• These 18 – 21 Transition services may be based in a school or community setting, as determined by the student’s IEP team based on the student need & best fit.
    • Community based programming should be a part of all students’ Transtion activities and services to achieve the best outcomes for the transition to adult life and responsibilities.

Information to empower you in Transition planning: HERE

Questions: Please fill out this FORM

For  students  identified  for  special  education services, the Individualized Education Program (IEP) designation will determine if your child requires transportation. The Department of Transportation must receive complete and accurate information regarding your student’s special needs from the Department of Student Services to ensure safe transportation. The Transportation Information Form is required before transportation service begins. Below is a pamphlet for parents detailing this process:

In accordance with the Family Education Rights and Privacy Act (FERPA) all personal information regarding students is strictly confidential.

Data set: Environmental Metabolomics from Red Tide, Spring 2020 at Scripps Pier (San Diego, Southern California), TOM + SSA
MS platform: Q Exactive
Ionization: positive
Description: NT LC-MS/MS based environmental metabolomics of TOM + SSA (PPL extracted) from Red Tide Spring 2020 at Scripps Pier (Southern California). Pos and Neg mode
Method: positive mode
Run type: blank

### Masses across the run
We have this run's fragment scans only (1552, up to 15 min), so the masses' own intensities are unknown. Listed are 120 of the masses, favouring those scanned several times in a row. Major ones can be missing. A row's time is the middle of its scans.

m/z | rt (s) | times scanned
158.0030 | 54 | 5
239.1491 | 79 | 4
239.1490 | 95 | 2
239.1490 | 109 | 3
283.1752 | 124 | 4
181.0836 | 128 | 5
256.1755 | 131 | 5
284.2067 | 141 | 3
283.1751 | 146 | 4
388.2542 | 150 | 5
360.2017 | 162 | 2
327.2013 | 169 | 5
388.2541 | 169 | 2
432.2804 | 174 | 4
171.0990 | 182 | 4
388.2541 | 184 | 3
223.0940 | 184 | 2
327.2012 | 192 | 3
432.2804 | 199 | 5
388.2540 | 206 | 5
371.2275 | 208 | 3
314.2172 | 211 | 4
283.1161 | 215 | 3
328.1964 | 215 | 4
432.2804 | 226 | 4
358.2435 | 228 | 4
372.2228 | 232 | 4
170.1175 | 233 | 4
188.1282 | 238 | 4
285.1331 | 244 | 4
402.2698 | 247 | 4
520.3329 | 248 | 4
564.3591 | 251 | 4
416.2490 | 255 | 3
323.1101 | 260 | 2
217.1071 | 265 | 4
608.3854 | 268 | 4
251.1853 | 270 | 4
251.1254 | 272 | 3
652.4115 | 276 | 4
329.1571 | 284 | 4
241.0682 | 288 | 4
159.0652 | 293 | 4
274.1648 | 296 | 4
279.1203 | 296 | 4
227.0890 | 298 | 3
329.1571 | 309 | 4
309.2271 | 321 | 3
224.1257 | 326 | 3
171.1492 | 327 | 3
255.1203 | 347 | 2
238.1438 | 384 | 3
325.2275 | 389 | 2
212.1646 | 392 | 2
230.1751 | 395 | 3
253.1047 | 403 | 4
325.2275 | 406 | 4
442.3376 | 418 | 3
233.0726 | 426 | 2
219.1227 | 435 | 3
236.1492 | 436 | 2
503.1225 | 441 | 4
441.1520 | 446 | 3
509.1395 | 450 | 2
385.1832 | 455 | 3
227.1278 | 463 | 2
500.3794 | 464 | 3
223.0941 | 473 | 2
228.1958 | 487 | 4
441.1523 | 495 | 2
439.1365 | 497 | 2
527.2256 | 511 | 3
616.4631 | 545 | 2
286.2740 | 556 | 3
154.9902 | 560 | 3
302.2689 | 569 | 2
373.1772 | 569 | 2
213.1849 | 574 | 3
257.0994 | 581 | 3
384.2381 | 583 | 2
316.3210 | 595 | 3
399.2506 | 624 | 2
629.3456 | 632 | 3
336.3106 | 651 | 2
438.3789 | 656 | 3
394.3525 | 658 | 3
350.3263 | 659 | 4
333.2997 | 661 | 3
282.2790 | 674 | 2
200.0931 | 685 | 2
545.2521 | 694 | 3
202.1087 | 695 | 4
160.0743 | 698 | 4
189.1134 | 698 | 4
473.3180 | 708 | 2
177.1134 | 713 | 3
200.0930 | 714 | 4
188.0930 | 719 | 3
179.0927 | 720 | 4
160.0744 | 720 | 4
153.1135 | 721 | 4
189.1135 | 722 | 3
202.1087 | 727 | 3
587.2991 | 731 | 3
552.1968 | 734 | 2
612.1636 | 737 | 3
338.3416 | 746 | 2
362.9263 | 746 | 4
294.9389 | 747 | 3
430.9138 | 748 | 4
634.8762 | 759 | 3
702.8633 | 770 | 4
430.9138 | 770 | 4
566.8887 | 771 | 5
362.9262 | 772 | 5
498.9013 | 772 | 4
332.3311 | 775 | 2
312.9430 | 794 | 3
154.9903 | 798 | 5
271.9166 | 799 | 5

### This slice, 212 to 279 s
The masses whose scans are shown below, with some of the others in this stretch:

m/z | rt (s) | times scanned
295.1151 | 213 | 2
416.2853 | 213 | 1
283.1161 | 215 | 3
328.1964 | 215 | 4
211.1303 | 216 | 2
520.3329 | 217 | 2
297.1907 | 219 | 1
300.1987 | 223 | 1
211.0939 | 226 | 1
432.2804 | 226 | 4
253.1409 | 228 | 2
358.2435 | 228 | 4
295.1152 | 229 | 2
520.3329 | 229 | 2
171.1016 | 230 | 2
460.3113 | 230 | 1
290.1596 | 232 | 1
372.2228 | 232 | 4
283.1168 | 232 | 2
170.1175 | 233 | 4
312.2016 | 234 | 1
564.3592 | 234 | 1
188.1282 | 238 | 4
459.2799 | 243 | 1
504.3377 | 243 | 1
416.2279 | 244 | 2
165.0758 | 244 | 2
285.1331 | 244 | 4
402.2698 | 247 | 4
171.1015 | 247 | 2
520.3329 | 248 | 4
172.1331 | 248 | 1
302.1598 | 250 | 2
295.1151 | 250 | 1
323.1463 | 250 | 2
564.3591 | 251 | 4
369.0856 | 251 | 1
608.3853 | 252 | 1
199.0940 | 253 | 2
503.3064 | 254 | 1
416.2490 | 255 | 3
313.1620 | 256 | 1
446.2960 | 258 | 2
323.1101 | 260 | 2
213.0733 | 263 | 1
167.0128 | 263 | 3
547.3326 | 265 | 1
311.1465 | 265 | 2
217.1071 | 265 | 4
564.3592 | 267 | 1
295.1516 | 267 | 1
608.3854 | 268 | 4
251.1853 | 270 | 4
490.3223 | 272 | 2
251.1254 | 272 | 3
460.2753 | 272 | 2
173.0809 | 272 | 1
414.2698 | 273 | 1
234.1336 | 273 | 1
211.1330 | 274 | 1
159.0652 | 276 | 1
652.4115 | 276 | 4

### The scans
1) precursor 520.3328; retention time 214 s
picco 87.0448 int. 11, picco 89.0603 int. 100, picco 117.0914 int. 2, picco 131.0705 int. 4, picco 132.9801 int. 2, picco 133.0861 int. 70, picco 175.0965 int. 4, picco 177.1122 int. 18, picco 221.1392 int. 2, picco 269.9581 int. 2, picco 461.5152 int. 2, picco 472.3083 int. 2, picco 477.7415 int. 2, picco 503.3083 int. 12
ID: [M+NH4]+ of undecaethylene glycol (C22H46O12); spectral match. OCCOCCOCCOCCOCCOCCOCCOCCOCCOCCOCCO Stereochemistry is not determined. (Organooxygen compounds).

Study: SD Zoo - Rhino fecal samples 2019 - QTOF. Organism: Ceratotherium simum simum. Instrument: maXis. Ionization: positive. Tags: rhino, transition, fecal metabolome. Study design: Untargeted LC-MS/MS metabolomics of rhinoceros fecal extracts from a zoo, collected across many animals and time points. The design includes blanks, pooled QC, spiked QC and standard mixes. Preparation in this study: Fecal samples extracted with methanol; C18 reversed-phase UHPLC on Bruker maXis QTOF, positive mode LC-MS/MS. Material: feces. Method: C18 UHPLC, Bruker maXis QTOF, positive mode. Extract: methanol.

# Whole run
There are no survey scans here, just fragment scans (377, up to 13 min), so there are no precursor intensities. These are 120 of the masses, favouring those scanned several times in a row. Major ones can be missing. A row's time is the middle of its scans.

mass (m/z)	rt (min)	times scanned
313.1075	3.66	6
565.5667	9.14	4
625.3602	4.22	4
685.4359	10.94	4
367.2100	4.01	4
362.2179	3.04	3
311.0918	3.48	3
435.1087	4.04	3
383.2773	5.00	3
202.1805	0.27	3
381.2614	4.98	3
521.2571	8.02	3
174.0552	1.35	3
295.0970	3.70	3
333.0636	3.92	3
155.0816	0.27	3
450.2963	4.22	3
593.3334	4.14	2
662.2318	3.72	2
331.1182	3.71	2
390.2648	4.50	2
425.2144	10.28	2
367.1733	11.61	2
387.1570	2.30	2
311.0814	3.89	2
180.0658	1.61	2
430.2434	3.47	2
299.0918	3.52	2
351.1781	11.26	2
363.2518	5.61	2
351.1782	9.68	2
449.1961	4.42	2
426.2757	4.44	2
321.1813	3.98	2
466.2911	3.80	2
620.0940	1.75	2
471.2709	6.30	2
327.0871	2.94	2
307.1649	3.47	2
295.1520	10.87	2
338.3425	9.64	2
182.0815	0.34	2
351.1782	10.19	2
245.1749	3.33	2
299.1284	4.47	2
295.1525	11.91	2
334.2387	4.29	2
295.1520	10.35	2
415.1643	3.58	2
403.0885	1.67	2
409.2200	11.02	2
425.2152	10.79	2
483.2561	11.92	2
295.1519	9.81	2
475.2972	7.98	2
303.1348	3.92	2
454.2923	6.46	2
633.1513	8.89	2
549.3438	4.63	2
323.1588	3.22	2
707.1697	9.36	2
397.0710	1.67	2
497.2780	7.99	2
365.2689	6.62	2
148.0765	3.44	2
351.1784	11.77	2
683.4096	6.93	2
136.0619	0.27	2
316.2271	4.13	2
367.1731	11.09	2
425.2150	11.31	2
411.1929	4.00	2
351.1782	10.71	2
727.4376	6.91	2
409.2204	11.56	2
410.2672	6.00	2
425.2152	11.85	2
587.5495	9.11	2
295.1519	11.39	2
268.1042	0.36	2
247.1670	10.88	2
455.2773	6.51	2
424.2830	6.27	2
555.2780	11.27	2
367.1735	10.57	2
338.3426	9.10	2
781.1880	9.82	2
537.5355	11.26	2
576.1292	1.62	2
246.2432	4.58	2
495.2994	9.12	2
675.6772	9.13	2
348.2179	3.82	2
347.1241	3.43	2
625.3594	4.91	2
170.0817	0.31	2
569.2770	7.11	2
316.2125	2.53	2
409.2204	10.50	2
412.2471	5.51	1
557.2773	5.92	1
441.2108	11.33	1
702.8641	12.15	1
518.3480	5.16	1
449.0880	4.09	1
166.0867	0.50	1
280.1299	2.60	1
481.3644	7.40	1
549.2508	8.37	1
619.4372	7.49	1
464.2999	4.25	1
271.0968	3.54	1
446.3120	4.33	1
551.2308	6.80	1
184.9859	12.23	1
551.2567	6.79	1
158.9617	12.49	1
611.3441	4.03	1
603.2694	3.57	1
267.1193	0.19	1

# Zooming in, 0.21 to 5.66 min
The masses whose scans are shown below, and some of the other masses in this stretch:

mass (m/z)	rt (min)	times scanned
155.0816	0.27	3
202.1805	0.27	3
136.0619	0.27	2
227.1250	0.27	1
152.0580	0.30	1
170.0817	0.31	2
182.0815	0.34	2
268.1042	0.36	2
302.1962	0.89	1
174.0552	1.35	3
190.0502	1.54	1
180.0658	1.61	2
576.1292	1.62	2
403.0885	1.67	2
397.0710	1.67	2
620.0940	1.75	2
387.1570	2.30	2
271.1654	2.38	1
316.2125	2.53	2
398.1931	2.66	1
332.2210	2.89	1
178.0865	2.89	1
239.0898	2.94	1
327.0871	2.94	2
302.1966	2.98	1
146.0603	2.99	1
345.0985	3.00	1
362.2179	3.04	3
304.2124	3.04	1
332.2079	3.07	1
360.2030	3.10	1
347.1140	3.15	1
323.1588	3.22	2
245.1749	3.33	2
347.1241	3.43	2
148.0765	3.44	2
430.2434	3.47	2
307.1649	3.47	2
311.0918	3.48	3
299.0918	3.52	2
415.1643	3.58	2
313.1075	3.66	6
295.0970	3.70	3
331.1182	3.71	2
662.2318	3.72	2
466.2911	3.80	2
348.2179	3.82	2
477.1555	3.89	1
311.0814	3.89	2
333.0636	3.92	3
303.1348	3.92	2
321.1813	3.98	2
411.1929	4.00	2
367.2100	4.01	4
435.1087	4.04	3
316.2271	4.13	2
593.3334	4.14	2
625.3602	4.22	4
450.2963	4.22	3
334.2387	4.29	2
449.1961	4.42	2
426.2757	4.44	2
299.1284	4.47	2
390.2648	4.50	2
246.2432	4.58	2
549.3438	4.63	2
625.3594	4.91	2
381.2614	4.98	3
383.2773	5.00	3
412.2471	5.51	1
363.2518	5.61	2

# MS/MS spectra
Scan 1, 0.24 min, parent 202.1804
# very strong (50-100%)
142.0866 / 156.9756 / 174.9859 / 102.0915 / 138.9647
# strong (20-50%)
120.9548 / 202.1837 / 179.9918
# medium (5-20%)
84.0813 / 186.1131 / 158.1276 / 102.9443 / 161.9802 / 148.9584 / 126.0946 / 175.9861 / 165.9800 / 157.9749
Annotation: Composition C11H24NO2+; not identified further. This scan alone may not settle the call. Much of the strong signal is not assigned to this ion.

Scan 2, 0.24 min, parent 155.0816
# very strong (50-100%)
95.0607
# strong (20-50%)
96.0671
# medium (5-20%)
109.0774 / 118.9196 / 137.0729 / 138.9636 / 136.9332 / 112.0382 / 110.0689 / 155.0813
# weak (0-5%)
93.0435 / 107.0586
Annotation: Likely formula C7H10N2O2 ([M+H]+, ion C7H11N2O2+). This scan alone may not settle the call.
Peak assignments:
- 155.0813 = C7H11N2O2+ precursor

To learn more, visit

Vision services can take several forms:

  • Direct Services: A teacher certified in visual impairments works directly with students, and assists with:
    • Learning to read and write braille
    • Learning assistive technology to access the curriculum such as magnification tools, text to speech and electronic book readers
    • Self advocacy skills
    • Expanded Core curriculum – daily living skills
  • Indirect Consultative Skills: Working with classroom teachers, families, other special service providers and other school staff to provide recommendations on appropriate accommodations and modifications for the student required due to a visual impairment
  • Interpretation Services: Our team can assist with material adaptation in braille and print. Please contact us for additional information.
Learn more about Vision Services for families here! »